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Shelton Mason County Journal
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Mason County Journal
January 30, 2014     Shelton Mason County Journal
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January 30, 2014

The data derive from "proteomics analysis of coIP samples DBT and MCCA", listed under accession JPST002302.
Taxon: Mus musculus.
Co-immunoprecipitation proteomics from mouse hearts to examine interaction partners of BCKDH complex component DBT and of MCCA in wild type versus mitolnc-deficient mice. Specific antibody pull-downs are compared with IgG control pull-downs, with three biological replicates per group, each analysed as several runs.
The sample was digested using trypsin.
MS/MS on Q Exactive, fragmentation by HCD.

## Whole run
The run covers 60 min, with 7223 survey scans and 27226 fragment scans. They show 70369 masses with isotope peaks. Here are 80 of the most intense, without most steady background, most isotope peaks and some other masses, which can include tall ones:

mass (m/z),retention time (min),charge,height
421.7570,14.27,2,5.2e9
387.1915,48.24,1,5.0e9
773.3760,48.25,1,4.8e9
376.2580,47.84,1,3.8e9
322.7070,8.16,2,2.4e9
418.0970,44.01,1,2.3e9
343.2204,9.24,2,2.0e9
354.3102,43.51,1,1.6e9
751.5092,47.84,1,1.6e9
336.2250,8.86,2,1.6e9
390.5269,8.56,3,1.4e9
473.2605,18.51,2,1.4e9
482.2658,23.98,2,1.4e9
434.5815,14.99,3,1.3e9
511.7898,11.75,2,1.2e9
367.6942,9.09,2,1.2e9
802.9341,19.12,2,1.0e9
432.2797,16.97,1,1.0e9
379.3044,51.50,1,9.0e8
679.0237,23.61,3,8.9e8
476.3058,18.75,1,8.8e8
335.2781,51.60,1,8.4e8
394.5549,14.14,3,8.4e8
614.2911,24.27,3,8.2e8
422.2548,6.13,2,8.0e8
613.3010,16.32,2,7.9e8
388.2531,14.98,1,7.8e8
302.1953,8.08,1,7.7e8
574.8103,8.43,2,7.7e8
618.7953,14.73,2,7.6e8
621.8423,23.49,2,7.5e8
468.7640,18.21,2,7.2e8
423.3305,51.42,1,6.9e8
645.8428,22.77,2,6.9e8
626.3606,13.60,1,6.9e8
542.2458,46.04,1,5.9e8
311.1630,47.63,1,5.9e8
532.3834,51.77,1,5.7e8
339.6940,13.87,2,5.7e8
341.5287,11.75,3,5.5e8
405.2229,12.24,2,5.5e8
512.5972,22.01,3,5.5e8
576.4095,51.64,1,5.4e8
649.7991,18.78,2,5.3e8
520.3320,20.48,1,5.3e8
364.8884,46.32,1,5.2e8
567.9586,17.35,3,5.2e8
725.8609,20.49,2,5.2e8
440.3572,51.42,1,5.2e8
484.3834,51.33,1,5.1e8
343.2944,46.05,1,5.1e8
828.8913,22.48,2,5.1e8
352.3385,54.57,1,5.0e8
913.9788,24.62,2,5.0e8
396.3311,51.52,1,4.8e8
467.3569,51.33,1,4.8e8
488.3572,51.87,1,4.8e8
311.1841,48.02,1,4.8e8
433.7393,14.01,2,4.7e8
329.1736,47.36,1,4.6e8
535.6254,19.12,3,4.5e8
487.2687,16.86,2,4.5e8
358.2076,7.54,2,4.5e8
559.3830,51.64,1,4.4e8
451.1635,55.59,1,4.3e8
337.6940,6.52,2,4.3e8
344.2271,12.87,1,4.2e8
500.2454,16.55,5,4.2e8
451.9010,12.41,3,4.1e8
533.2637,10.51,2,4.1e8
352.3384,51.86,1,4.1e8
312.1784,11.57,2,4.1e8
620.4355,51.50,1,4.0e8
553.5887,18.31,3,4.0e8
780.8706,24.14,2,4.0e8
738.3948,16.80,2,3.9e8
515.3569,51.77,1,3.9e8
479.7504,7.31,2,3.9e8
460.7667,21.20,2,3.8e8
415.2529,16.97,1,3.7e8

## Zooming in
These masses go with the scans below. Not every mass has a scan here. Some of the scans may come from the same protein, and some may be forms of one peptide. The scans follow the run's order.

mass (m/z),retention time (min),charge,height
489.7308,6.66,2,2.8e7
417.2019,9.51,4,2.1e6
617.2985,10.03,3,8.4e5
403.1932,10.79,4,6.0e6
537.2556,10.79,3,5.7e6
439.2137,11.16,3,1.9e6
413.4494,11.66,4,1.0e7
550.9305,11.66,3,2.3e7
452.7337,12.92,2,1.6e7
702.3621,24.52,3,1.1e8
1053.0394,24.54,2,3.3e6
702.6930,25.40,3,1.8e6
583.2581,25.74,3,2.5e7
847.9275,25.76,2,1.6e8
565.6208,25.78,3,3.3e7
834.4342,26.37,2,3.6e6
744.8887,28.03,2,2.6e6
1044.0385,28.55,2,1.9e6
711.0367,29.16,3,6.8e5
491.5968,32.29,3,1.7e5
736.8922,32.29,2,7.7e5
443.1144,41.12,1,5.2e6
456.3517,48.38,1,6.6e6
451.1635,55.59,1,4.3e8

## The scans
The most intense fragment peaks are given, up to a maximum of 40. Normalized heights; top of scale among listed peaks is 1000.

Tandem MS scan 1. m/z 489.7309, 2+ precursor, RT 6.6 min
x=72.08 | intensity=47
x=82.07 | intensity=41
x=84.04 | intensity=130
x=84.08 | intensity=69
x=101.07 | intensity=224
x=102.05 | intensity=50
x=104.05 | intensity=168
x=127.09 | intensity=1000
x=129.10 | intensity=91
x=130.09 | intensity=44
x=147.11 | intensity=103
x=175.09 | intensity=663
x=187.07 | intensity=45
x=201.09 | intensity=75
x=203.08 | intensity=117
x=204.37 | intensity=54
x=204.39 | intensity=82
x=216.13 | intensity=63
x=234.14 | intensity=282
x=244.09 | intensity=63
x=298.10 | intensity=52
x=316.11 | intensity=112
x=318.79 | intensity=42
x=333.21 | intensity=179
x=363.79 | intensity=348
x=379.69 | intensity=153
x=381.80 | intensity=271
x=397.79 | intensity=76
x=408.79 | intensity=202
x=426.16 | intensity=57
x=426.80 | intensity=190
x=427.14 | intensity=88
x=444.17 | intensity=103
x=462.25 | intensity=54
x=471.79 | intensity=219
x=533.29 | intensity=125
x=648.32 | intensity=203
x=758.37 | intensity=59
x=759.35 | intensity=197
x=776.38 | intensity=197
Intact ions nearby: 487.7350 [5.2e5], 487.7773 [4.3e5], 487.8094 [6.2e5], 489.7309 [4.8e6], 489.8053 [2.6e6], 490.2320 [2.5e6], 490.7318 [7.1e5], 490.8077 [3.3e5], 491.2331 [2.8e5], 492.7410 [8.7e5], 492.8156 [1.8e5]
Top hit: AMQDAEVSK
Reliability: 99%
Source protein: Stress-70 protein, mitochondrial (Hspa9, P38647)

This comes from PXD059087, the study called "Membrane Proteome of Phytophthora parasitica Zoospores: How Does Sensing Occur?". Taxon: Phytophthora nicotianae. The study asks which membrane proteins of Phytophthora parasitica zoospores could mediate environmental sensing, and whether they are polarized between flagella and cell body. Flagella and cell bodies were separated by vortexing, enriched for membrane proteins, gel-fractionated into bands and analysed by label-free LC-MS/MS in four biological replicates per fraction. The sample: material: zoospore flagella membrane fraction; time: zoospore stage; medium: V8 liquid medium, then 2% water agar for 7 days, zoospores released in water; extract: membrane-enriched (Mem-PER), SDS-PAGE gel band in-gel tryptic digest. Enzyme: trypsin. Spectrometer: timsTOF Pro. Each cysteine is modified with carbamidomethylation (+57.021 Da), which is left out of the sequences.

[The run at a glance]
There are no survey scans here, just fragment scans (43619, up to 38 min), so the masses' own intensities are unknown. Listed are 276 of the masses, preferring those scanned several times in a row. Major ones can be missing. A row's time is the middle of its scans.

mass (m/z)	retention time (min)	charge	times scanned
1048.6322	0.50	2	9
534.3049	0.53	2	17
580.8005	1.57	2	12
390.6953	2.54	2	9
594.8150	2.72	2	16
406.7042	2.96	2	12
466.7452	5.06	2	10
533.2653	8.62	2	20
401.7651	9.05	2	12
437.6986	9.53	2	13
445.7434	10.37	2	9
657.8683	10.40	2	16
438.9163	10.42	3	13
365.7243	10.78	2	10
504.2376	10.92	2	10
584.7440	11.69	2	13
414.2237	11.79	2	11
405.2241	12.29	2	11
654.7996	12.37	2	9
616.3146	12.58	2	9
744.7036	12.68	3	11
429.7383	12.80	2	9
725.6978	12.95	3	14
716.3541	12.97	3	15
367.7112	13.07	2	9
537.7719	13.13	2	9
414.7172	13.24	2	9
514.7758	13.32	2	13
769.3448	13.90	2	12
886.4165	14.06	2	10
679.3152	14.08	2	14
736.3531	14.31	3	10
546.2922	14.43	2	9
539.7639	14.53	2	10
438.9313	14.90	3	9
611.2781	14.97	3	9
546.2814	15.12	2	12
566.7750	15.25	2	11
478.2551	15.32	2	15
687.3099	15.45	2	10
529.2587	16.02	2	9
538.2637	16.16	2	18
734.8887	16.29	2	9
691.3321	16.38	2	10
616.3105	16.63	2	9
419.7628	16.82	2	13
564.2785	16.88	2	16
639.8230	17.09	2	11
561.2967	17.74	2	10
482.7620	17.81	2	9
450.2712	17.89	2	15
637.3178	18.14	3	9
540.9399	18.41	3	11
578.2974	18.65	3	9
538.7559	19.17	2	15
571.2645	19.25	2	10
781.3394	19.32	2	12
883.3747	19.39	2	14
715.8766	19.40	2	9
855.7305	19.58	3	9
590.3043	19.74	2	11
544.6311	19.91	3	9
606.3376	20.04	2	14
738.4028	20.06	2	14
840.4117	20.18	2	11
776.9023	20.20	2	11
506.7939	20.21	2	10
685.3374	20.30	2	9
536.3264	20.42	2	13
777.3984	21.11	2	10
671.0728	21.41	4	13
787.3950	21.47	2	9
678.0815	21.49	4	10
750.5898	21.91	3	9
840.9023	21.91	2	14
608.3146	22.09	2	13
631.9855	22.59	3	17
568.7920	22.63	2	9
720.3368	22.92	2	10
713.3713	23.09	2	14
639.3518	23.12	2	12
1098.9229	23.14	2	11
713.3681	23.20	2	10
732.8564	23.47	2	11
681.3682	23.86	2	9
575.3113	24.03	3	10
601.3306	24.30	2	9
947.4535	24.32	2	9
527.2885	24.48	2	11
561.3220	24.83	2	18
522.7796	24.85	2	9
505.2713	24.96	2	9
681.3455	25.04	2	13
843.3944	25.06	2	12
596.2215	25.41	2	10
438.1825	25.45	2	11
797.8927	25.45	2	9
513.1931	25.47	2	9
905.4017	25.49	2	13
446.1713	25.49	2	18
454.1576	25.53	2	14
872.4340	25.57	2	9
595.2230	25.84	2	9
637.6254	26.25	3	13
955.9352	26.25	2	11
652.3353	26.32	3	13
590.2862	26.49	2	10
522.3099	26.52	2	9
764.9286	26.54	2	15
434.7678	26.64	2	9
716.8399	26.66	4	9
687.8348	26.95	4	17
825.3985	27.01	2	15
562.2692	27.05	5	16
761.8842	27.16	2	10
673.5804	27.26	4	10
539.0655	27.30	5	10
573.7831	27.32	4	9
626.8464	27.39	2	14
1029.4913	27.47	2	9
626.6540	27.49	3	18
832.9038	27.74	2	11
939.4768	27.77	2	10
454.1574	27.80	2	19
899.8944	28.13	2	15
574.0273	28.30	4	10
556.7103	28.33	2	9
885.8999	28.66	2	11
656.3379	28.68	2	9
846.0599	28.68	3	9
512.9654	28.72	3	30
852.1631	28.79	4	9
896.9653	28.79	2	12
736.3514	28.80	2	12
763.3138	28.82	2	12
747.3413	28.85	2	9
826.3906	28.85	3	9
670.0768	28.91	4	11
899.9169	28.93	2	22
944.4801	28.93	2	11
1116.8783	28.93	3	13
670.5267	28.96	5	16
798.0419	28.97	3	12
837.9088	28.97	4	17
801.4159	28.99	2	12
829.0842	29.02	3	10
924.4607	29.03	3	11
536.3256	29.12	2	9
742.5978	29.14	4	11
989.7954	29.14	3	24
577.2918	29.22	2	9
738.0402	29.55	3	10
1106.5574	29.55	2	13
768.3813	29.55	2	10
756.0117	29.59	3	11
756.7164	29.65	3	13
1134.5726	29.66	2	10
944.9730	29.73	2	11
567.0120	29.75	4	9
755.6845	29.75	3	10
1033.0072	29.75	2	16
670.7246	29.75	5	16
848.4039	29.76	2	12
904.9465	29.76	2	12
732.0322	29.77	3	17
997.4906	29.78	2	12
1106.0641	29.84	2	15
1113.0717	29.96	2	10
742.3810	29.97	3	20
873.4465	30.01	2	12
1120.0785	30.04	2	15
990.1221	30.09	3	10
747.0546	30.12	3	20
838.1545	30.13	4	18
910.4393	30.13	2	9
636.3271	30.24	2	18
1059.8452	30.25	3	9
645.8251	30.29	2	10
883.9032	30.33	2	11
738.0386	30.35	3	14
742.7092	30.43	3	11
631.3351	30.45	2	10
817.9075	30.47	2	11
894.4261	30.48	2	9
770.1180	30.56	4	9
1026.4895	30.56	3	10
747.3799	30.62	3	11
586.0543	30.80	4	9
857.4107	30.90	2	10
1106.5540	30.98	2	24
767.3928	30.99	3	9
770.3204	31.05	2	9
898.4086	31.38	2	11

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2 visions fc,r pedestrian-friendly downtown Shelton city will host third forum in late February By GORDON WEEKS gordon@masoncounty.com Shelton city planners offered two paths toward a" pedestrian-friendly Downtown Zoning District at an open house Jan. 21. Alternative one uses a "form-based code" that focuses not on specific uses, but on creating a mixed-use environ- ment with diverse neighborhoods and colorful streetscapes. The second option alters the down- town district's boundaries to incorpo- rate the west side of First Street south of Grove Street into the general com- mercia] zoning district. At the end of the two-hour forum at the Shelton Civic Center, Steve Goins -- the city's director of community and economic development -- acknowl- edged that he wasn't hearing a prefer- ence between the two options. "No one is pleading with us one way or another," Goins said. He added that he realizes the city needs to better ex- plain the concept of form-based code. A third forum will be scheduled for late February. The city will then for- mulate a proposal to present to the Shelton City Commission. The downtown zone is bordered by Franklin Street to the north, Seventh Street to the west, First Street to the east, Cota Street to the south, and also south of Cota Street between Third Street and First Street to Goldsbor- ough Creek. The features of the downtown zone include low traffic speed, wide side- Journal photo by Gordon Weeks A pedestrian takes advantage of sunny skies Friday afternoon to shoot some photographs on Railroad Avenue. The area is part of the city's Downtown Zoning District, which is being considered for zoning and boundary changes to create a pedestrian-friendly district. walks, ample vegetation, eye-catch- ing architecture and an environment where pedestrians feel safe. Land uses allowed in the downtown zone include most types of retail, fi- nancial institutions, barber and beau- ty shops, restaurants without drive- throughs, churches, offices, dells, drug stores, laundromats, florists and social services. Not allowed in the zone are auto repair and reconditioning business- es, restaurants with drive-throughs, auto sales, auto service and gasoline stations, and retail lumberyards. Along with presenting the two plans, the city planners reminded open "No one is pleading with us one way or another." Steve Goins, city of Shelton's director of community and economic development house attendees of a third alternative: do nothing. With the form-based code plan, the city would not control uses, but control the environment to meet objectives, in this case a pedestrian-oriented area, Goins said. Under the form-based system, his- toric buildings can be revised rather than torn down, Goins said. "I don't think it's a fix-all, but in this case, I think it's a good idea," he said. To better understand the form- based code, go to YouTube and type in "Roswell's Guide to the Future." Option 2 is a "simple alternative" and "an old school form of zoning," which allows for uses are more "condu- cive" to the area," said Jason Dose, the city's senior planner. The zoning would allow an automobile business to con- duct business in the now-unoccupied Mell Chevrolet building, he said. At the forum, city planners also summarized and followed up on com- ments from the Nov. 6 gathering. Some attendees said downtown Shelton lacks sufficient parking, while others say it is not an issue, Goins said. Dose later added, "In a successful downtown, you might park eight blocks away from your destination, but you walk past 40 shops." Attendees at the first forum made clear they don't want the historic Tollie train engine to be moved from Railroad Avenue, and that the exit sign that simply reads "City Center" on U.S. Highway 101 doesn't direct anyone to- ward the historic sites or businesses downtown, Goins said. "We think that was a valid point," he said. At the Jan. 21 forum, Scott Bar- nard, whose downtown properties include the 1912 building, said he op- poses a suggestion that Railroad Av- enue be rezoned to allow only retail stores on street-level storefronts be- tween First and Fifth streets in an ef- fort to draw more tourists and locals downtown. Barnard said he would lose tenants through such a rezoning. "Retail is phasing out for the Inter- net," he said. "There's big box business- es and struggling small businesses ... I don't want to be told what to do to pay my bills." Conducting business is "tough" be- cause of the transients walking around, Barnard said. "It's not fun to be a business owner downtown... I want to do what I'm able to do," he said. The workers in downtown office buildings go out for lunch, and spend money at nearby businesses, Barnard said. "To just limit it to retail -- I want less government control, not more," he said. www.edwardJones.com Life Doesn't Stand Still and Neither Should Your Investments. Time can affect you as much as your investments. While you can't stop change, you can help ensure your investments match your current circumstanc- es and goals. Fortunately, doing that may be as easy as meeting with your financial advisor. A complimentary portfolio review from Edward Jones can help identify where your investments stand in relation to your goals and how to get them moving in the same direction. To schedule a complimentary portfolio review, call or visit your local financial advisor today. Armin C Baumgartel, AAMS Financial Advisor 821: W Railroad Avenue SuiteA P.O. Box 1908 Shelton, WA 98584 360-426-0982 Vote Y-ES for kids / Strong Schools mean Strong Community Look for your Replacement Levy in your mailbox Election Day is February 11 th Paid for by Citizens for Shelton Schools, PO Box 1577, Shelton, WA 98584 Page A-2 - Mason County Journal- Thursday, Jan. 30, 2014